If you're traveling abroad, your laptop could be attacked.
That much, is certain, according to the U.S. Federal Bureau of Investigation, which warned this week that hackers are "targeting travelers abroad through pop-up windows while establishing an internet connection in their hotel rooms."
The warning comes from the FBI's Internet Crime Complaint Center, or the IC3. But it lacks so many key details that security experts wonder if it's of any use. It doesn't say where these attacks have occurred, how prevalent they are, or how exactly they work.
Graham Cluely, a blogger with antivirus vendor Sophos, found the lack of details peculiar. "What's fascinating about the advisory is what it doesn't say," he wrote on his blog Thursday. "And without more information it's hard to know how computer users are supposed to take meaningful action to protect themselves."
Bloomberg reported late last year of a widespread hacking effort that hit ISPs, including at least one hotel network service provider. Networks were hit in "more than a dozen countries, including Canada, Switzerland, Bangladesh, Venezuela and Russia," Bloomberg said.
The IC3 report comes months after the Bloomberg story, but then the FBI isn't exactly known for being ahead of the curve when it comes to security warnings.
Here's the key passage:
Recently, there have been instances of travelers' laptops being infected with malicious software while using hotel internet connections. In these instances, the traveler was attempting to setup the hotel room internet connection and was presented with a pop-up window notifying the user to update a widely-used software product. If the user clicked to accept and install the update, malicious software was installed on the laptop. The pop-up window appeared to be offering a routine update to a legitimate software product for which updates are frequently available.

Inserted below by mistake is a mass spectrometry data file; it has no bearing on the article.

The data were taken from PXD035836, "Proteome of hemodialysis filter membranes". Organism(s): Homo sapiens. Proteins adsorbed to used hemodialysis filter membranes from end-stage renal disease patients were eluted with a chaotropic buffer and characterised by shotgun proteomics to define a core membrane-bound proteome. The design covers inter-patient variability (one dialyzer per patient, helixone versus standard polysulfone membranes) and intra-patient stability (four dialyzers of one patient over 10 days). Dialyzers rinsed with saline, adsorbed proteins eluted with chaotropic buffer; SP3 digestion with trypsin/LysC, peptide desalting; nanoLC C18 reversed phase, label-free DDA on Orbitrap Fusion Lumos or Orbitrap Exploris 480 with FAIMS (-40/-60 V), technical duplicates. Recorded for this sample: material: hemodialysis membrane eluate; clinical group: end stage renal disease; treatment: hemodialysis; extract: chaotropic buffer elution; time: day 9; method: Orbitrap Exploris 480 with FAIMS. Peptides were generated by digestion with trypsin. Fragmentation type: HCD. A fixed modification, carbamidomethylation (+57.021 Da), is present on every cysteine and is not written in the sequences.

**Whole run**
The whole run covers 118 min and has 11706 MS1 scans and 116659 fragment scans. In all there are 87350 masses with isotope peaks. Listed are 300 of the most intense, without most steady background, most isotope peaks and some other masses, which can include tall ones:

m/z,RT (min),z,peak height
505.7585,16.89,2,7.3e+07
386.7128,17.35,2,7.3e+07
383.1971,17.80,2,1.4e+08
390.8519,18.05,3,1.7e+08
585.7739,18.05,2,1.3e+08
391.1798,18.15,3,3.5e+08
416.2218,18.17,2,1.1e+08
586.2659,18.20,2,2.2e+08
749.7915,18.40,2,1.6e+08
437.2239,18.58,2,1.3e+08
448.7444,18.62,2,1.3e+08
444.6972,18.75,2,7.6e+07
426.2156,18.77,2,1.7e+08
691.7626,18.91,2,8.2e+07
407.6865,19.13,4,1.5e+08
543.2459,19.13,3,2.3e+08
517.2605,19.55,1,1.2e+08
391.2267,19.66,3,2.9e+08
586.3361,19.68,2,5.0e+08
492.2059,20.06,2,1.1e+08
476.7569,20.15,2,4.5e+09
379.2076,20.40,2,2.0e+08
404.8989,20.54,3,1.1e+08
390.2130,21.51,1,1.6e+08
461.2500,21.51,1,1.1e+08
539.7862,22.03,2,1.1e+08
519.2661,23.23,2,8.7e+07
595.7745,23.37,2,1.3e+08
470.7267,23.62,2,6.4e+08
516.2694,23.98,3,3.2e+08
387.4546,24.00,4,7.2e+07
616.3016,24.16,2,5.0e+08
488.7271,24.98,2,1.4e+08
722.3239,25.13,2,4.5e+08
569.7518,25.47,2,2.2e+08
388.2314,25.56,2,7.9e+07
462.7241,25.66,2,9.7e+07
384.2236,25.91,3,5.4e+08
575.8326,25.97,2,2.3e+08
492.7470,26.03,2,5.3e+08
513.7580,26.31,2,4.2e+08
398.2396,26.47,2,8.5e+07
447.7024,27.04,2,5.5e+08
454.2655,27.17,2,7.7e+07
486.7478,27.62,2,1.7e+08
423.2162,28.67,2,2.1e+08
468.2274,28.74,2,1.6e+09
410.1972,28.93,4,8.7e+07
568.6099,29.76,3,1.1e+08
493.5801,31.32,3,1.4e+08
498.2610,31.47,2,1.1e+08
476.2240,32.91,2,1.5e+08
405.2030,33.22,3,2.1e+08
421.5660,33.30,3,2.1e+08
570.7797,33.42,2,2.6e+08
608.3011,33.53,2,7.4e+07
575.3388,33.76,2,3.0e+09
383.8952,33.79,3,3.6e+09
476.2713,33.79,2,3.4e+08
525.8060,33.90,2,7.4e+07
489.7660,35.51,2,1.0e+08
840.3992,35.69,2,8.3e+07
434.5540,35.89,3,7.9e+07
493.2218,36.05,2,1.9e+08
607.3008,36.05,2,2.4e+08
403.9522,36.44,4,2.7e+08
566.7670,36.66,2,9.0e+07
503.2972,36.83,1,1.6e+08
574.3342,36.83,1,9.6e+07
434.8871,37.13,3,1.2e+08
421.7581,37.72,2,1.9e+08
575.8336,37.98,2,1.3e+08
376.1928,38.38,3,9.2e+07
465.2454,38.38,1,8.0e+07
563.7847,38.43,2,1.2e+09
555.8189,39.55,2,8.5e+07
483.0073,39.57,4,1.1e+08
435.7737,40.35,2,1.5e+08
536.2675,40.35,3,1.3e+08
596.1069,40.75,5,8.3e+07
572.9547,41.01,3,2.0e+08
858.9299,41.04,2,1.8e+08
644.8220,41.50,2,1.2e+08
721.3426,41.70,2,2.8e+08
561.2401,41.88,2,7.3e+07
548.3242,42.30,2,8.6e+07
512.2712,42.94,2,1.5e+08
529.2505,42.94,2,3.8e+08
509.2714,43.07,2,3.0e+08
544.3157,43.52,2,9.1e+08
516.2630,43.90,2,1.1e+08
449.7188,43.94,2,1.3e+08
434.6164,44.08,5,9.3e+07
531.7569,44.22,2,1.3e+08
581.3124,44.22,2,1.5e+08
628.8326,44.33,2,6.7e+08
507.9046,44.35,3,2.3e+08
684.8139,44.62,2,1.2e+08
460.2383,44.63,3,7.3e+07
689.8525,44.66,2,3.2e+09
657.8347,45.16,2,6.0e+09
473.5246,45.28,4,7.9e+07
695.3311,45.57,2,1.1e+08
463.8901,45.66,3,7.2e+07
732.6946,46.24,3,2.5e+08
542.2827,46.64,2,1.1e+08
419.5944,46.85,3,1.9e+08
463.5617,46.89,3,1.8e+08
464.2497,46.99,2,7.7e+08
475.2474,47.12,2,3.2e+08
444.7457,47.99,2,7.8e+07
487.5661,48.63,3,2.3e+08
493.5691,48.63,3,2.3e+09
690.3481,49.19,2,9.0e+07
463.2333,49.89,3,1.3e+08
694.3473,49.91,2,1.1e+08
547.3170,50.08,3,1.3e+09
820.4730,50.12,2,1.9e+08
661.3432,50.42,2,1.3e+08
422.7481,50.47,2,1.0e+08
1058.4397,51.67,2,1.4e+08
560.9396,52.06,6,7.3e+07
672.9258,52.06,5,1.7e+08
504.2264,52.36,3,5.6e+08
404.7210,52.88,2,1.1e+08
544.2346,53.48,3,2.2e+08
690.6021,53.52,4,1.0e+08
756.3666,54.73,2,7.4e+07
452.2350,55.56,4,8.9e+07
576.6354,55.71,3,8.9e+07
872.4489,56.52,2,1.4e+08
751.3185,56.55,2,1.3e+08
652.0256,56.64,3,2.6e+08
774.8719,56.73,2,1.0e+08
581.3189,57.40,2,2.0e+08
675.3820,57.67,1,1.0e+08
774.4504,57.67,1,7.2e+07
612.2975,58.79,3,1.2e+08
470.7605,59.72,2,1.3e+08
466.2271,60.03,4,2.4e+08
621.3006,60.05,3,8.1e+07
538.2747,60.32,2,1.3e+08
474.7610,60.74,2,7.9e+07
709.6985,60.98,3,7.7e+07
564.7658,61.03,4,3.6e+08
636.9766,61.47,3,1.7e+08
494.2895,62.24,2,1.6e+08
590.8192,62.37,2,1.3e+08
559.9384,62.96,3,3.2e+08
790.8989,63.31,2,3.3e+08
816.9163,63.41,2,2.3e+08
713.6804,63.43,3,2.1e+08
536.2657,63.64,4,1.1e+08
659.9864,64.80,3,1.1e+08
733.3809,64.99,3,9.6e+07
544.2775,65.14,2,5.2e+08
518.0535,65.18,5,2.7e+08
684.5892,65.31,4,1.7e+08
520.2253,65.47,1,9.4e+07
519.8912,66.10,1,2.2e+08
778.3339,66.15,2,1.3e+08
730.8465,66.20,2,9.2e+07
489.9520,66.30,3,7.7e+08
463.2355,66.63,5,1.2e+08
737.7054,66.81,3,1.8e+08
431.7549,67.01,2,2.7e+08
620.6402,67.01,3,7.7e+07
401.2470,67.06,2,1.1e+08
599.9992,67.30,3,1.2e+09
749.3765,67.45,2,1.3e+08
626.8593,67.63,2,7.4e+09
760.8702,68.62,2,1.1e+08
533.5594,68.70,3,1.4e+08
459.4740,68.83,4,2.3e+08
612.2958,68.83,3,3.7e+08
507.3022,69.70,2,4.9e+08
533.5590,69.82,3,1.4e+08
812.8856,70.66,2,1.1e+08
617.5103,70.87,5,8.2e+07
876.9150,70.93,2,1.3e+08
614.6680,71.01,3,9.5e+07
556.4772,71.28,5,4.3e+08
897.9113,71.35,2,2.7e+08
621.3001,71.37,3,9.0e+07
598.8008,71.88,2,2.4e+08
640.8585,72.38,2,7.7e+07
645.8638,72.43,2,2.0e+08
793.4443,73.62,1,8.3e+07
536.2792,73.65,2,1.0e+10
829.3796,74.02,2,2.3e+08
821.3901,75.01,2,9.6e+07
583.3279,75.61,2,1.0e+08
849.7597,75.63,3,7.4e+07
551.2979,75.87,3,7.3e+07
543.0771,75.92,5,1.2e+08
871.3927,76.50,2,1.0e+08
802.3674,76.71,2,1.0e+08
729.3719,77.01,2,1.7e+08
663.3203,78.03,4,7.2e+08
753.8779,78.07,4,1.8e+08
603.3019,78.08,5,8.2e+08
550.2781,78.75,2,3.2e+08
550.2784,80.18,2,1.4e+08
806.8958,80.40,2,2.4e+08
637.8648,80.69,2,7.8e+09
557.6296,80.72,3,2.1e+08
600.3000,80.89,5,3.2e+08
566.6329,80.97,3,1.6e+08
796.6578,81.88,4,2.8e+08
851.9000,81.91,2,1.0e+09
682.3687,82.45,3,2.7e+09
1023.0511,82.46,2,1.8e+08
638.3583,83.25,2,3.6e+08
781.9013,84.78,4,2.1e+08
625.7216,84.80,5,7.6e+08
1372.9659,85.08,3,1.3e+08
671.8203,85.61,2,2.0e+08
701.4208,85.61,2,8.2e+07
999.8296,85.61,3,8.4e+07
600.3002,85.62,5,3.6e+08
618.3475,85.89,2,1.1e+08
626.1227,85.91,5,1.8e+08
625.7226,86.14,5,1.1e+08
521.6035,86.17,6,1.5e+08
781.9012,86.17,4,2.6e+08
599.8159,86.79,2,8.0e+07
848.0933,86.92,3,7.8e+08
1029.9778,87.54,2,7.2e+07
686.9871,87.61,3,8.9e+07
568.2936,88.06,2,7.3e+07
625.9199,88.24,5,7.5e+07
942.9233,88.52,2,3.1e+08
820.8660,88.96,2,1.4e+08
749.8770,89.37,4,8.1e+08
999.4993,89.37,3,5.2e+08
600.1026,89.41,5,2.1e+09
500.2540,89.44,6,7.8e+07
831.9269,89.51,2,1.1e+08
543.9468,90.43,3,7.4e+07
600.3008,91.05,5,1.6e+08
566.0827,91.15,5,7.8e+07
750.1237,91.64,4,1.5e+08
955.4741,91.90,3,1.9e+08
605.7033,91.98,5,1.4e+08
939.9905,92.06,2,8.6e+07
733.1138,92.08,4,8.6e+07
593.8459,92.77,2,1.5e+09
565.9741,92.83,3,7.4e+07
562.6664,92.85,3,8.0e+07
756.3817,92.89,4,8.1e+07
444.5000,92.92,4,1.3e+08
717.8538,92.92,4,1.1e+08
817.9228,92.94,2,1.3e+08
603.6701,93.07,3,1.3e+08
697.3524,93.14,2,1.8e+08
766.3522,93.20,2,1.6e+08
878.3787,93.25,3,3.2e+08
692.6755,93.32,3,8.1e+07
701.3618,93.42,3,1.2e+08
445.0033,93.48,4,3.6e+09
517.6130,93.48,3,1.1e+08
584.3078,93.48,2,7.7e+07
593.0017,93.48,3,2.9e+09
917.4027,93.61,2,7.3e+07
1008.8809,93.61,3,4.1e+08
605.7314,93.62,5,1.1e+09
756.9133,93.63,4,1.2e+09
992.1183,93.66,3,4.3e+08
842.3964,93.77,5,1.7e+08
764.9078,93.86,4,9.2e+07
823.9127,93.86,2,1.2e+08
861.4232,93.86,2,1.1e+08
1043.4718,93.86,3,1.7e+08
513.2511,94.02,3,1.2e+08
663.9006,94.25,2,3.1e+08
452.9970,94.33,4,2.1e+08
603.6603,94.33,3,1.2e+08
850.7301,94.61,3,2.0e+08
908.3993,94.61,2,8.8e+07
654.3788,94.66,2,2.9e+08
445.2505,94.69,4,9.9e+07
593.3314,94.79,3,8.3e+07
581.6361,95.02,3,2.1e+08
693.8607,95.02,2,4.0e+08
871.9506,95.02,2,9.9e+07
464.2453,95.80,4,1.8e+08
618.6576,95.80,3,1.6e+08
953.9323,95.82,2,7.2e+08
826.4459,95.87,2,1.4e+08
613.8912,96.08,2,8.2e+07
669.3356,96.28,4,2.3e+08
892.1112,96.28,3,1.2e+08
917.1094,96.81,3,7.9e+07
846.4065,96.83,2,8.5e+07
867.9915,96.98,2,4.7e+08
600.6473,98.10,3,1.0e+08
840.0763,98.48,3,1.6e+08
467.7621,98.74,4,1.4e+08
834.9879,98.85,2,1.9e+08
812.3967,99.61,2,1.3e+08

But pop-up windows that instruct users to do bad things -- installing adware or fake antivirus products or malicious Trojan horse programs, for example -- have been around for years. They happen everywhere in the internet, not just in untrustworthy hotel and public Wi-Fi networks.
"Nobody has cited evidence specifically tying this to hotel rooms," says Robert Graham, CEO of security consultancy Errata Security. "My advice for travelers is that there is nothing you need to do for traveling that you shouldn't already be doing anyway."
Reached Thursday, FBI spokeswoman Jenny Shearer couldn't cite any public reports detailing these attacks. "We don't' have much more guidance to offer the public beyond what was shared in the alert," she said.
Security experts generally acknowledge that hotel networks â especially open Wi-Fi networks â are untrustworthy minefields.
Jonathan Kine, a technology consultant based in Jakarta, says he's seen this type of attack described in the IC3 report in hotel and public Wi-Fi networks in China, Malaysia, and Indonesia. "The user gets a pop up or a browser window that states in order to login please allow us to update your browser, then they download the payload and are infected," he says. In some cases, the update looks like it's from Adobe Systems, Kine says. It isn't.
For corporate users, or those who are technically savvy, a virtual private network is often the best way to boost security.
Another option: use your mobile carrier's network. That's what Searl Tate did recently on a trip to Las Vegas. Instead of paying for a hotel network, he simply grabbed his iPad and connected to his carrier's 4G network. "There are other performance reasons too," he says, "but security drives a portion of my concern."
For Graham, that means full disk encryption, to make your laptop unreadable in case it gets stolen. He also says that travelers should be up-to-date with their software patches and use secure SSL connections whenever they're on the Web. "And stop clicking on Trojans," he adds "If you don't do this already, then there's really no hope for you anyway.